"I saw his picture on TV, and when I did I just got chills," said Kristy Venning, a junior from Franklin County, Va. "There's really no words. It shows he put so much thought into this and I think it's sick."
The package helped explain one of the biggest mysteries about the massacre: where the gunman was and what he did during that two-hour window between the first burst of gunfire, at a high-rise dorm, and the second attack, at a classroom building.
"Your Mercedes wasn't enough, you brats," says Cho, a South Korean immigrant whose parents work at a dry cleaners in suburban Washington. "Your golden necklaces weren't enough, you snobs. Your trust funds wasn't enough. Your vodka and cognac wasn't enough. All your debaucheries weren't enough. Those weren't enough to fulfill your hedonistic needs. You had everything."
One neighbor of one of the first two victims, Ryan Clark, 22, and Emily Jane Hilscher, 19, described on ABC's "Good Morning America" what she saw that morning in the dormitory, Ambler Johnson Hall.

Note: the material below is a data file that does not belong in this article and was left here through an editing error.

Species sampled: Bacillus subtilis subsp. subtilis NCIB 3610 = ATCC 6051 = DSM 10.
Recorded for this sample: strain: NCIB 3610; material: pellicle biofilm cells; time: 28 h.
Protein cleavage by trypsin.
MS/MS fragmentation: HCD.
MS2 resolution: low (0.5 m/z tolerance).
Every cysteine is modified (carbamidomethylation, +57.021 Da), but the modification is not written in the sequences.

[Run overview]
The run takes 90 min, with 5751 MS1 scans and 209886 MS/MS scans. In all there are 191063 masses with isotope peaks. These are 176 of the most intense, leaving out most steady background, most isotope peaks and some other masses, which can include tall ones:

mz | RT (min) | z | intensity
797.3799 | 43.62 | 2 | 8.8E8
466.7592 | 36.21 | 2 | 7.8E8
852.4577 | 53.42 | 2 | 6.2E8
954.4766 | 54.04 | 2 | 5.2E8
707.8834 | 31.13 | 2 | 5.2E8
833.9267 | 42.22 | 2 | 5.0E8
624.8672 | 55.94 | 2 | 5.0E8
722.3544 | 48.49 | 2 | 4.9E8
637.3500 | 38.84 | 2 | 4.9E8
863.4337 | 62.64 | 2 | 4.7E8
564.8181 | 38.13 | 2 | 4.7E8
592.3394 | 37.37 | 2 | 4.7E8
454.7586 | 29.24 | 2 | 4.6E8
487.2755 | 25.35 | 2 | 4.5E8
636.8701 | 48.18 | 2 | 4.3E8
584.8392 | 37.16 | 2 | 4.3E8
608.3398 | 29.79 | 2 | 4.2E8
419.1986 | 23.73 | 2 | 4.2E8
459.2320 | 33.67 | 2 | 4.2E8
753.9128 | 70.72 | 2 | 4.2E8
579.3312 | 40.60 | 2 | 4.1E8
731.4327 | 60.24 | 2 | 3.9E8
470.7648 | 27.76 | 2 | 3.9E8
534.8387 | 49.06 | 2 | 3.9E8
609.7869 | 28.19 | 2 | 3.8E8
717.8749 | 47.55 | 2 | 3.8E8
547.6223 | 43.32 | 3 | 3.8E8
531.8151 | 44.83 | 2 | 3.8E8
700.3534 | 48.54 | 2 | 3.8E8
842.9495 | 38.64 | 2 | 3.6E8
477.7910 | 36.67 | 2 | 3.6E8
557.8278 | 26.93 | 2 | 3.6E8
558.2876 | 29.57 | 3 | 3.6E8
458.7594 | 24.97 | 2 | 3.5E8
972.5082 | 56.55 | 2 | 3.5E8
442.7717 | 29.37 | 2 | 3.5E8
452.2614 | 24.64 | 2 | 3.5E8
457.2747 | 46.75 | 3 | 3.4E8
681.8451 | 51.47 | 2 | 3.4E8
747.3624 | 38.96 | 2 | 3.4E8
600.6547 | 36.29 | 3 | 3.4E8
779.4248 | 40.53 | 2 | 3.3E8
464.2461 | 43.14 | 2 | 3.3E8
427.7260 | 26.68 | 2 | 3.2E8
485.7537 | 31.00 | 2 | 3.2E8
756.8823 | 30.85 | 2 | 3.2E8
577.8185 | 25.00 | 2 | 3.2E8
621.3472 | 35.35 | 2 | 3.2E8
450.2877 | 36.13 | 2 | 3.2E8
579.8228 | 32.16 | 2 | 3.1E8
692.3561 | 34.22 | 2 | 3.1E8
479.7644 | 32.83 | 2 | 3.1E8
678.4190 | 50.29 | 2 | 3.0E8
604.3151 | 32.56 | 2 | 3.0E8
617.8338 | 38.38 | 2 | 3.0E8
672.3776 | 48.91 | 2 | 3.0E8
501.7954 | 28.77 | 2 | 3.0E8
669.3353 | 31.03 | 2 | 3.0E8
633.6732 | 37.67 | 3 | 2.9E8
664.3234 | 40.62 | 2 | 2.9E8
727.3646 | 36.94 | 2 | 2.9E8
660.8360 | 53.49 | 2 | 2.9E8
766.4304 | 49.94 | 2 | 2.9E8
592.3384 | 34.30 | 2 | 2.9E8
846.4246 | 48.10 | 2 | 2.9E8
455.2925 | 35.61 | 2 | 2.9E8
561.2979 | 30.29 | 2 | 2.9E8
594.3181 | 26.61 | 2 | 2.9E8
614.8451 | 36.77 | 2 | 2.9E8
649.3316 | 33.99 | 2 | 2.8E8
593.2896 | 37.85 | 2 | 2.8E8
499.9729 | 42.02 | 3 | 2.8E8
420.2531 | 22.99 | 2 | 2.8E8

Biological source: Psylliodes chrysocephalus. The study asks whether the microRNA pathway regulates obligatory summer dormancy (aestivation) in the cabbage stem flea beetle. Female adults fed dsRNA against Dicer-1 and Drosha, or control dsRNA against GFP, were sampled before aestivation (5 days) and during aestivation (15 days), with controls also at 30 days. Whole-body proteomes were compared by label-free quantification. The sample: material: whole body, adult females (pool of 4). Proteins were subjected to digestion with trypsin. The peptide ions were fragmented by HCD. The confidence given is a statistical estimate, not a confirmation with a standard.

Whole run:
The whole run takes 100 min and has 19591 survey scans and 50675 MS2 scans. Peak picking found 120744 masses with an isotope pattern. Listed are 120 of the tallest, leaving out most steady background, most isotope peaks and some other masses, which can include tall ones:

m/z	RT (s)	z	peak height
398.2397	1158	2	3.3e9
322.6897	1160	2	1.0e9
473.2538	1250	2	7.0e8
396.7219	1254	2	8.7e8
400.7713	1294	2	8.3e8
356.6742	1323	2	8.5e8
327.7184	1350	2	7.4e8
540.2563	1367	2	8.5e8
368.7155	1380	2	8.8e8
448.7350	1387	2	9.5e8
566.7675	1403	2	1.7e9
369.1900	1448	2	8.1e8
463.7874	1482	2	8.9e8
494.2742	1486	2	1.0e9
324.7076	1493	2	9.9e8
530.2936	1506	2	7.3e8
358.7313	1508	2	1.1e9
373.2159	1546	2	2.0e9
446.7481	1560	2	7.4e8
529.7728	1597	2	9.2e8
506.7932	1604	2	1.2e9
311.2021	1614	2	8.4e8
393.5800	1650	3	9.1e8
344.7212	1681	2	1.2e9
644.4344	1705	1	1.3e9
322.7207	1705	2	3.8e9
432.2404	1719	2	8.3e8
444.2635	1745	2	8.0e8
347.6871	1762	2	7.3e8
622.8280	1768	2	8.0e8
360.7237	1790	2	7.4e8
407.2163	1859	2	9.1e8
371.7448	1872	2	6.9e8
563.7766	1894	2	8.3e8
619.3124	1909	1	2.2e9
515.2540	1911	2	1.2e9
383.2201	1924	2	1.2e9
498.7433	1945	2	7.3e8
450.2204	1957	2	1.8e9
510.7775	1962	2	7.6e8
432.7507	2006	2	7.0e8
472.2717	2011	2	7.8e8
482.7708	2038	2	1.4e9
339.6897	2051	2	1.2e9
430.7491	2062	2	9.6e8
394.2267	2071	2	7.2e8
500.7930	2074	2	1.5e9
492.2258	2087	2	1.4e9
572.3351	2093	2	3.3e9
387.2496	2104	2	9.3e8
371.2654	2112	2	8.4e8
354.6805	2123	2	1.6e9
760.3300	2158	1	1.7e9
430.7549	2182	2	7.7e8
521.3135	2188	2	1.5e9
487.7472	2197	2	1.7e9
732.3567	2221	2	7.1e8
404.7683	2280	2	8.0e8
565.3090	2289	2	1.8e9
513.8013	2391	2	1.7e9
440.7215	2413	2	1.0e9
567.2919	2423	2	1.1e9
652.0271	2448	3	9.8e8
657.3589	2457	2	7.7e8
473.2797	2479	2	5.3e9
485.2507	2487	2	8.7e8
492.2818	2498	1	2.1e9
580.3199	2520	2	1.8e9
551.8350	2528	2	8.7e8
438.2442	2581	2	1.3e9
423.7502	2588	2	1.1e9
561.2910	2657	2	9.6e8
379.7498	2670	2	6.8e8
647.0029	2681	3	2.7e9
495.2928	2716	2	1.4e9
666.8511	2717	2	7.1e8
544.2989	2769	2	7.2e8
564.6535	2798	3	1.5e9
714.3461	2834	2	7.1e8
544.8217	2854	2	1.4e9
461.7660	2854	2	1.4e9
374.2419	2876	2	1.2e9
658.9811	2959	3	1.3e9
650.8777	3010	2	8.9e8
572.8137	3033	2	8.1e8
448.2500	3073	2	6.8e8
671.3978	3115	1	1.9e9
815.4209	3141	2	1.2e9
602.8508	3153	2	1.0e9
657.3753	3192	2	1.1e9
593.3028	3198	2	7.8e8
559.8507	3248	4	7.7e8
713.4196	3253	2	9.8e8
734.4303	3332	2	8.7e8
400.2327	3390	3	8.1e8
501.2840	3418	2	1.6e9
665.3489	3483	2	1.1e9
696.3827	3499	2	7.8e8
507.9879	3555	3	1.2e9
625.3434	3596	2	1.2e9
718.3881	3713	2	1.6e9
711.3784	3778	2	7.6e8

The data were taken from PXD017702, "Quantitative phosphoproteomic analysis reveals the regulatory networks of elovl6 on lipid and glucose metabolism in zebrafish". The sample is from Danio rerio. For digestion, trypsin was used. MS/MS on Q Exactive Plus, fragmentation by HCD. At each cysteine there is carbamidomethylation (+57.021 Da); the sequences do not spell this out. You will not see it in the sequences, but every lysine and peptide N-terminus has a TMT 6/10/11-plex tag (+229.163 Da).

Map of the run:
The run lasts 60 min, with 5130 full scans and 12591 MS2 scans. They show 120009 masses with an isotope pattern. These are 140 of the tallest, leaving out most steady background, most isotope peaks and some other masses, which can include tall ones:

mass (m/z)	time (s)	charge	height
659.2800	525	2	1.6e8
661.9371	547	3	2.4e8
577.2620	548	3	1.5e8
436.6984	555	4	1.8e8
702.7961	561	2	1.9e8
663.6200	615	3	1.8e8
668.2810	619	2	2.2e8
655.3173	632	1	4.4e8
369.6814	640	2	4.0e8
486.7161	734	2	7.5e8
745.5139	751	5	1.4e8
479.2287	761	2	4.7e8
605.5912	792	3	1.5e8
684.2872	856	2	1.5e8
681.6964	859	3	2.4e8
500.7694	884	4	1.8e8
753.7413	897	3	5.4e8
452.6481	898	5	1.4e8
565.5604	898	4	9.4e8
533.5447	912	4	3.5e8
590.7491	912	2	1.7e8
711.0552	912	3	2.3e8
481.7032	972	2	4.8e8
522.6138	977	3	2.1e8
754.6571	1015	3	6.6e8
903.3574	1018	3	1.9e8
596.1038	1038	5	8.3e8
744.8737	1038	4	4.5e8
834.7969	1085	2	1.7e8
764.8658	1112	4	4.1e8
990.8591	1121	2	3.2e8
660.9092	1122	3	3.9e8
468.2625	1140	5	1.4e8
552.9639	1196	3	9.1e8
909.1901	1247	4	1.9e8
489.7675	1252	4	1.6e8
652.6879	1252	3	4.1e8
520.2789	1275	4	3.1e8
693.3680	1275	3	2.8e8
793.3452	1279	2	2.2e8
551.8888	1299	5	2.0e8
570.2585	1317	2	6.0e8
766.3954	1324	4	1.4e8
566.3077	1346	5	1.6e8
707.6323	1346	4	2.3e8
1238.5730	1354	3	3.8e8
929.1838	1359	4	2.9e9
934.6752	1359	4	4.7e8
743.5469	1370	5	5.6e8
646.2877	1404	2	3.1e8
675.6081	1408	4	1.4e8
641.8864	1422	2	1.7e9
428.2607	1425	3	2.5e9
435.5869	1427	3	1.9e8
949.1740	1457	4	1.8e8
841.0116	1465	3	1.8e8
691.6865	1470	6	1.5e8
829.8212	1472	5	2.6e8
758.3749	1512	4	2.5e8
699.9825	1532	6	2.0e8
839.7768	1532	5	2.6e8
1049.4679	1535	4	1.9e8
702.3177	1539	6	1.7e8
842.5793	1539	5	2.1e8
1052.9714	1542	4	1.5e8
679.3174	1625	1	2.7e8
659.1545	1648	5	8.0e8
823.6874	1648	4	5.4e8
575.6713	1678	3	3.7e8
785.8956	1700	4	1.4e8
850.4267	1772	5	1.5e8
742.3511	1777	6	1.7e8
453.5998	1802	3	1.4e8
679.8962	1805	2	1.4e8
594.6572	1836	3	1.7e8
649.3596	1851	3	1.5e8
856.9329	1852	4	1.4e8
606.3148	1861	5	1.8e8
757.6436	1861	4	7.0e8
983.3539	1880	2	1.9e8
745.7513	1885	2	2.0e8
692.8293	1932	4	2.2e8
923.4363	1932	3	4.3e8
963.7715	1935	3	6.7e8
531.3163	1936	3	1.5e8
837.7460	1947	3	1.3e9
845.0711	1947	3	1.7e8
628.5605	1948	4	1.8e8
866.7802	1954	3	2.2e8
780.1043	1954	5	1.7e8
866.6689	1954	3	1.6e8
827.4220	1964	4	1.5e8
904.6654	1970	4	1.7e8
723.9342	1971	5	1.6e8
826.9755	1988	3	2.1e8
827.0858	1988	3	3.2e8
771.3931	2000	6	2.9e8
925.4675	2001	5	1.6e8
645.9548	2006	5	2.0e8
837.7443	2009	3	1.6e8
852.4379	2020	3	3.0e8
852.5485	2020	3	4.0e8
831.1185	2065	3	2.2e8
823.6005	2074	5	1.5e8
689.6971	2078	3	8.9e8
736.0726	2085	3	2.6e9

"I heard a really loud female voice scream. I opened my door and that's when I saw the blood and the footprints, the sneaker-prints, leading in a trail from her room," Molly Donahue said.
Then she saw Clark, the resident assistant, on the floor against a door. A friend later told her he was dead.
"I got to the point where I can't be alone," Donahue said, describing her fear.
Authorities on Thursday disclosed that more than a year before the massacre, Cho had been accused of sending unwanted messages to two women and was taken to a psychiatric hospital on a magistrate's orders and was pronounced a danger to himself. But he was released with orders to undergo outpatient treatment.